Fitch served briefly in the Continental Army but spent much of the Revolution engaged in business ventures that ultimately netted him little. Like Filson he sought his fortune in Kentucky, where he invested in land and worked as a surveyor. His travels took him far afield, including extensive surveys along the Ohio and Muskingum Rivers. Captured by Indians in 1782, he was taken to Detroit, across Lakes Erie and Ontario, and finally to Quebec before being repatriated.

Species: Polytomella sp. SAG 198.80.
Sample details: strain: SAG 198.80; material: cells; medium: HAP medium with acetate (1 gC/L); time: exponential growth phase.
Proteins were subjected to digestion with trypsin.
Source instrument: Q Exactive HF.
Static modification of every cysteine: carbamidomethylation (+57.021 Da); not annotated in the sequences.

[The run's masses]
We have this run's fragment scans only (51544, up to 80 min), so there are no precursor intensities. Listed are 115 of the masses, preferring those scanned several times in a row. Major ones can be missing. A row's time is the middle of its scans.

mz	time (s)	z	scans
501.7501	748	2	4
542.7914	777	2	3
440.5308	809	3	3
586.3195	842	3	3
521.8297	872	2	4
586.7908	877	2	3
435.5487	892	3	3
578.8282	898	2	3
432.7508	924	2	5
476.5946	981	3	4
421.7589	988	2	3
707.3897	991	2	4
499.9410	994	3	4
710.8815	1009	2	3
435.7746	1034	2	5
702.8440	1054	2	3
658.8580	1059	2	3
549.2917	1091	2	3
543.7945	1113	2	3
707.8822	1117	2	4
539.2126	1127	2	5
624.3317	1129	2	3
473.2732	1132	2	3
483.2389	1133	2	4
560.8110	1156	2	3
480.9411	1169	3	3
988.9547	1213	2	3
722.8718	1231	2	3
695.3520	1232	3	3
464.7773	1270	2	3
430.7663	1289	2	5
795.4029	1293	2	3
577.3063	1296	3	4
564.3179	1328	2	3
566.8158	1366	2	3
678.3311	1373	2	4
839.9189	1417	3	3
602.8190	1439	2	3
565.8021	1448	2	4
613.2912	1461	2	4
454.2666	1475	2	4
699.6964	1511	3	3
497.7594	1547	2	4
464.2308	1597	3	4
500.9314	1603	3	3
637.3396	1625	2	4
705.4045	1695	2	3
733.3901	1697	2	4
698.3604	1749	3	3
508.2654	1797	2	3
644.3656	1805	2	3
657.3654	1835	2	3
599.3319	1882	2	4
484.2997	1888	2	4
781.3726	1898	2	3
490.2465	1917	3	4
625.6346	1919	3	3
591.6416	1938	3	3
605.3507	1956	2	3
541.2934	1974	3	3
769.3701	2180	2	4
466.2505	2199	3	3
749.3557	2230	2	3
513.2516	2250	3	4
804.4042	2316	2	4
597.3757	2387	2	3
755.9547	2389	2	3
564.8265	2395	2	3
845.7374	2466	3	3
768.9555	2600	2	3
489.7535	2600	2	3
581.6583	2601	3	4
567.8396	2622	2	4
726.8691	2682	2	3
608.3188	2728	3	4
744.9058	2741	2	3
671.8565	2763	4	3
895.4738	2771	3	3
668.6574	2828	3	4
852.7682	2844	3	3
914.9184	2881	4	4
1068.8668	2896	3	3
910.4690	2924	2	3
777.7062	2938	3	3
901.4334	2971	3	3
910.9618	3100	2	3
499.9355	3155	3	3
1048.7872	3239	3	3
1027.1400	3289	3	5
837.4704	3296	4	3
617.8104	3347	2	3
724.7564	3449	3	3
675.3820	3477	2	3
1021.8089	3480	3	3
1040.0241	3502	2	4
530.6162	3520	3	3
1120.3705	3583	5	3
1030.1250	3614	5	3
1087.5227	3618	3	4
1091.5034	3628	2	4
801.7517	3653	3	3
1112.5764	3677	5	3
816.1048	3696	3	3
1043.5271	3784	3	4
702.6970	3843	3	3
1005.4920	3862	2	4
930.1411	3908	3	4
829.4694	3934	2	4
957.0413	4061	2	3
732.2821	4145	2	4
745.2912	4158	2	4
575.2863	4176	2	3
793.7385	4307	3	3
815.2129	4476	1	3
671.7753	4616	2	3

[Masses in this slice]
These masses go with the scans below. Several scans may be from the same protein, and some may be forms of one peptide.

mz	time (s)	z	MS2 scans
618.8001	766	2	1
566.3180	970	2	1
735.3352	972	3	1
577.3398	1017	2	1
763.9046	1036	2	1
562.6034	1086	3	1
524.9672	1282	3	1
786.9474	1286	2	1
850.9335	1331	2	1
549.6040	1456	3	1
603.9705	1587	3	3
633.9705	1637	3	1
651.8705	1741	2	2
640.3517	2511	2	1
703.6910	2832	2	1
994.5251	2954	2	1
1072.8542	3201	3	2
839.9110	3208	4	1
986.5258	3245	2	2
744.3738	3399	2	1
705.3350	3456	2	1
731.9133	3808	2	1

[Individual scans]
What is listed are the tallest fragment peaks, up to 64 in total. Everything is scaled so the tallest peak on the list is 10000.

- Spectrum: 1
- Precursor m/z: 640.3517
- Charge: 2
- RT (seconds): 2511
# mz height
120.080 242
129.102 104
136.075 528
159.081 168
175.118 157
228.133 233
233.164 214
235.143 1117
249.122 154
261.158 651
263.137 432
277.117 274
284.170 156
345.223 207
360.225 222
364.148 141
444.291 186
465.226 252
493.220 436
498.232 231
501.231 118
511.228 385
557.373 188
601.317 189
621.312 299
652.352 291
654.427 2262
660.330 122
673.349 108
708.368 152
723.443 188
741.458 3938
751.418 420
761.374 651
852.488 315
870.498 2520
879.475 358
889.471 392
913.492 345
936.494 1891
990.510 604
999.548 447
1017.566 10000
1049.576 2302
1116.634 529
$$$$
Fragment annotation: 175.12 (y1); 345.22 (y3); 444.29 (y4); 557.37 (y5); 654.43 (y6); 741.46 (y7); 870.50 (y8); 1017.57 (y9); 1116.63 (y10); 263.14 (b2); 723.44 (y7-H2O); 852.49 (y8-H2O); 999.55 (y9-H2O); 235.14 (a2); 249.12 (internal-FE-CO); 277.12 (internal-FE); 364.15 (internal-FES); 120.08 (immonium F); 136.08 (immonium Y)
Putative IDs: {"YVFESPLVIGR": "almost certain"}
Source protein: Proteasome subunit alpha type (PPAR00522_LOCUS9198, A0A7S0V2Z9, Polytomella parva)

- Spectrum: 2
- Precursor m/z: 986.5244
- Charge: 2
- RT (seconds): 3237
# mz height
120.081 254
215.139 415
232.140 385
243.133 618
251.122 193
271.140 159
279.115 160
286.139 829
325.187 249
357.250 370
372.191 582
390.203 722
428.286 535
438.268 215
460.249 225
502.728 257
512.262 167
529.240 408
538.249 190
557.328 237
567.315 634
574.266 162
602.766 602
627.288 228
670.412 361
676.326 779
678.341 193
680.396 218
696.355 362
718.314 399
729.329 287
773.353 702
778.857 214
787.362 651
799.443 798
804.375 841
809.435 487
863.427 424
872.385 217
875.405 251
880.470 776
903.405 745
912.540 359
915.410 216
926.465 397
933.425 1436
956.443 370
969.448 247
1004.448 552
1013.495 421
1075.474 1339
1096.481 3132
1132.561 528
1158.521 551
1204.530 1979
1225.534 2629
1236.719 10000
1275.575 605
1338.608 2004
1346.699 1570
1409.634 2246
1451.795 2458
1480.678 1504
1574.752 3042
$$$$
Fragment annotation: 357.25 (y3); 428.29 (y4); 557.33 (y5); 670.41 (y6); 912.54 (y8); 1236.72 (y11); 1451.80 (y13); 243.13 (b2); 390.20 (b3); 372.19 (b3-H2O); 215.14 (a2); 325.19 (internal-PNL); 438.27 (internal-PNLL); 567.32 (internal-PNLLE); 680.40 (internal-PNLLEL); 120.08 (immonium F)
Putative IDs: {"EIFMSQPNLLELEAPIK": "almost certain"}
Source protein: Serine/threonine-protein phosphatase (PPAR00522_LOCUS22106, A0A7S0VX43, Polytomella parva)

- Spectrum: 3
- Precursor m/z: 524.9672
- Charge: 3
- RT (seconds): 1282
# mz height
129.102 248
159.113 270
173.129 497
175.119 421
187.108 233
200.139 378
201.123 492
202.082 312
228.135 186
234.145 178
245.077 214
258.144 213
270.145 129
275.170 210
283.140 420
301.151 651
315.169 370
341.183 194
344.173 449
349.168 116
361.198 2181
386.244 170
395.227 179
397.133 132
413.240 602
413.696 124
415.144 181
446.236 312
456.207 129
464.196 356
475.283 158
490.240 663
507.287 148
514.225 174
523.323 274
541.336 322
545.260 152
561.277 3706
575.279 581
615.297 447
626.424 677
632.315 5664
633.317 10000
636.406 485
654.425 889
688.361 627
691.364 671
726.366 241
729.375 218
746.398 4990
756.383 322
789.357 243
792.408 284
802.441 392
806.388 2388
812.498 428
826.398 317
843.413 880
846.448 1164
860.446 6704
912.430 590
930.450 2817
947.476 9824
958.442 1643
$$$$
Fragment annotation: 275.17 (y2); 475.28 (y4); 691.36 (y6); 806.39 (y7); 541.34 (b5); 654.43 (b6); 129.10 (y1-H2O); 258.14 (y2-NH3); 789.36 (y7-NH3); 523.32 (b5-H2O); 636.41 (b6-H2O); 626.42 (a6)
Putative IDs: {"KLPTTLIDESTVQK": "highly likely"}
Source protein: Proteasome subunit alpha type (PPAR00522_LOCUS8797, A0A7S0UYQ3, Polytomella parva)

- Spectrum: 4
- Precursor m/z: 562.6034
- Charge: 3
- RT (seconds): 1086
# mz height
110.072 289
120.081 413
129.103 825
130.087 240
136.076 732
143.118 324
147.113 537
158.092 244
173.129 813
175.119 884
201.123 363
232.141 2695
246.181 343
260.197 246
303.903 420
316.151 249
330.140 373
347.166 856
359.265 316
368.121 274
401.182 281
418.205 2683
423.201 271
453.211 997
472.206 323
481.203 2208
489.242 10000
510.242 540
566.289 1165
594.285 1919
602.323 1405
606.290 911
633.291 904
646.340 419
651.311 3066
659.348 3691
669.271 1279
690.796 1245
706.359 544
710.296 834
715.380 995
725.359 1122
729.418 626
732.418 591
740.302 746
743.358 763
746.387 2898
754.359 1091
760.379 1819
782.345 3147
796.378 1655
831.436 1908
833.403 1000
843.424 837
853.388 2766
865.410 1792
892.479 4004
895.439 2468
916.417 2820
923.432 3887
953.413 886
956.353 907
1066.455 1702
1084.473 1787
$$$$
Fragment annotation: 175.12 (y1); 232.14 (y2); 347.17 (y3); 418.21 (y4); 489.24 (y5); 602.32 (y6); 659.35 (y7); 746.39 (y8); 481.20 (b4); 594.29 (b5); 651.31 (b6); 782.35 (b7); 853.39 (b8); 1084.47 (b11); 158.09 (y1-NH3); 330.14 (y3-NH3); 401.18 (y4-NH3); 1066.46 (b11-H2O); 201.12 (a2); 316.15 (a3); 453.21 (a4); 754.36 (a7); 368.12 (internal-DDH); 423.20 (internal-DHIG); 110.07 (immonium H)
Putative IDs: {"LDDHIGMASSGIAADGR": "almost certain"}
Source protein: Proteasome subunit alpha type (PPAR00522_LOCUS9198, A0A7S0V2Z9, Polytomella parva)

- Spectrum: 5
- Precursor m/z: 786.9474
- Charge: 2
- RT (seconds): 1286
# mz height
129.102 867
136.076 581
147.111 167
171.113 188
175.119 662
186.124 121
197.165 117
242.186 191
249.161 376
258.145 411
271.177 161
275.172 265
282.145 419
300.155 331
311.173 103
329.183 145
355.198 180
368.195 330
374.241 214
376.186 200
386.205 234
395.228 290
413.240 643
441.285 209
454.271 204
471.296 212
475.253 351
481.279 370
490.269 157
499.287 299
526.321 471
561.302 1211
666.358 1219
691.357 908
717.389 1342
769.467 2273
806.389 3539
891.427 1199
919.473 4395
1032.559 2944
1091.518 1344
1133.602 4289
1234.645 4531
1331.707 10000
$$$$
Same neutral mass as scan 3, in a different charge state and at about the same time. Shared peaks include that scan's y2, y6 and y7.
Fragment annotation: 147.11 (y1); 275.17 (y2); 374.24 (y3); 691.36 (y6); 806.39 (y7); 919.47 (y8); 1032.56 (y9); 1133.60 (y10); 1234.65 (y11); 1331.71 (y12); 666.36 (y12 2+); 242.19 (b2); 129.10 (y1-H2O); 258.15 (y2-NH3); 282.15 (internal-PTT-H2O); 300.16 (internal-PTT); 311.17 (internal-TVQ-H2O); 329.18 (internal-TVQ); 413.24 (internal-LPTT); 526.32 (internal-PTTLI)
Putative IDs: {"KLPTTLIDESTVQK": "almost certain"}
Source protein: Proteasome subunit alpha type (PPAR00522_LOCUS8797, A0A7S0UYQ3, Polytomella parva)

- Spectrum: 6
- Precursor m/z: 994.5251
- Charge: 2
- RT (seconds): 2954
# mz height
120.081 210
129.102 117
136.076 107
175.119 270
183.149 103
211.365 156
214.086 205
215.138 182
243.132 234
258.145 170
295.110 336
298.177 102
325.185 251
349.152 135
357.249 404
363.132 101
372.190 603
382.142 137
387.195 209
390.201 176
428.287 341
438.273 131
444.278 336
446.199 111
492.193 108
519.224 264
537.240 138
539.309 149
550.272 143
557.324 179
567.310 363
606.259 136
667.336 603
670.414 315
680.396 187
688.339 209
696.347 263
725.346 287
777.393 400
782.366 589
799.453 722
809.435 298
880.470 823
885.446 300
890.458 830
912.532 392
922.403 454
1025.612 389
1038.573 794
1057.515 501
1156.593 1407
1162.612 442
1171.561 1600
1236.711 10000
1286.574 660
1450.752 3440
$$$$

Before becoming consumed by his invention of the steamboat, in 1785 Fitch published this map, having compiled it primarily from McMurray’s map of the United States augmented by his own surveys (For the McMurray map, see item 2 in the “Nation” section of this exhibit.) He engraved it himself and printed it on a press of his own construction, purportedly a retrofitted cider press. Like McMurray, Fitch depicted the Old Northwest carved into ten proto-states as specified by the Land Ordinance of 1784 (Thomas Jefferson proposed to name them Illinoia, Michigania, Saratoga, Washingon, Chersonesus, Sylvania, Assenisipia, Metropotamia, Polypotamia, and Pelisipia.)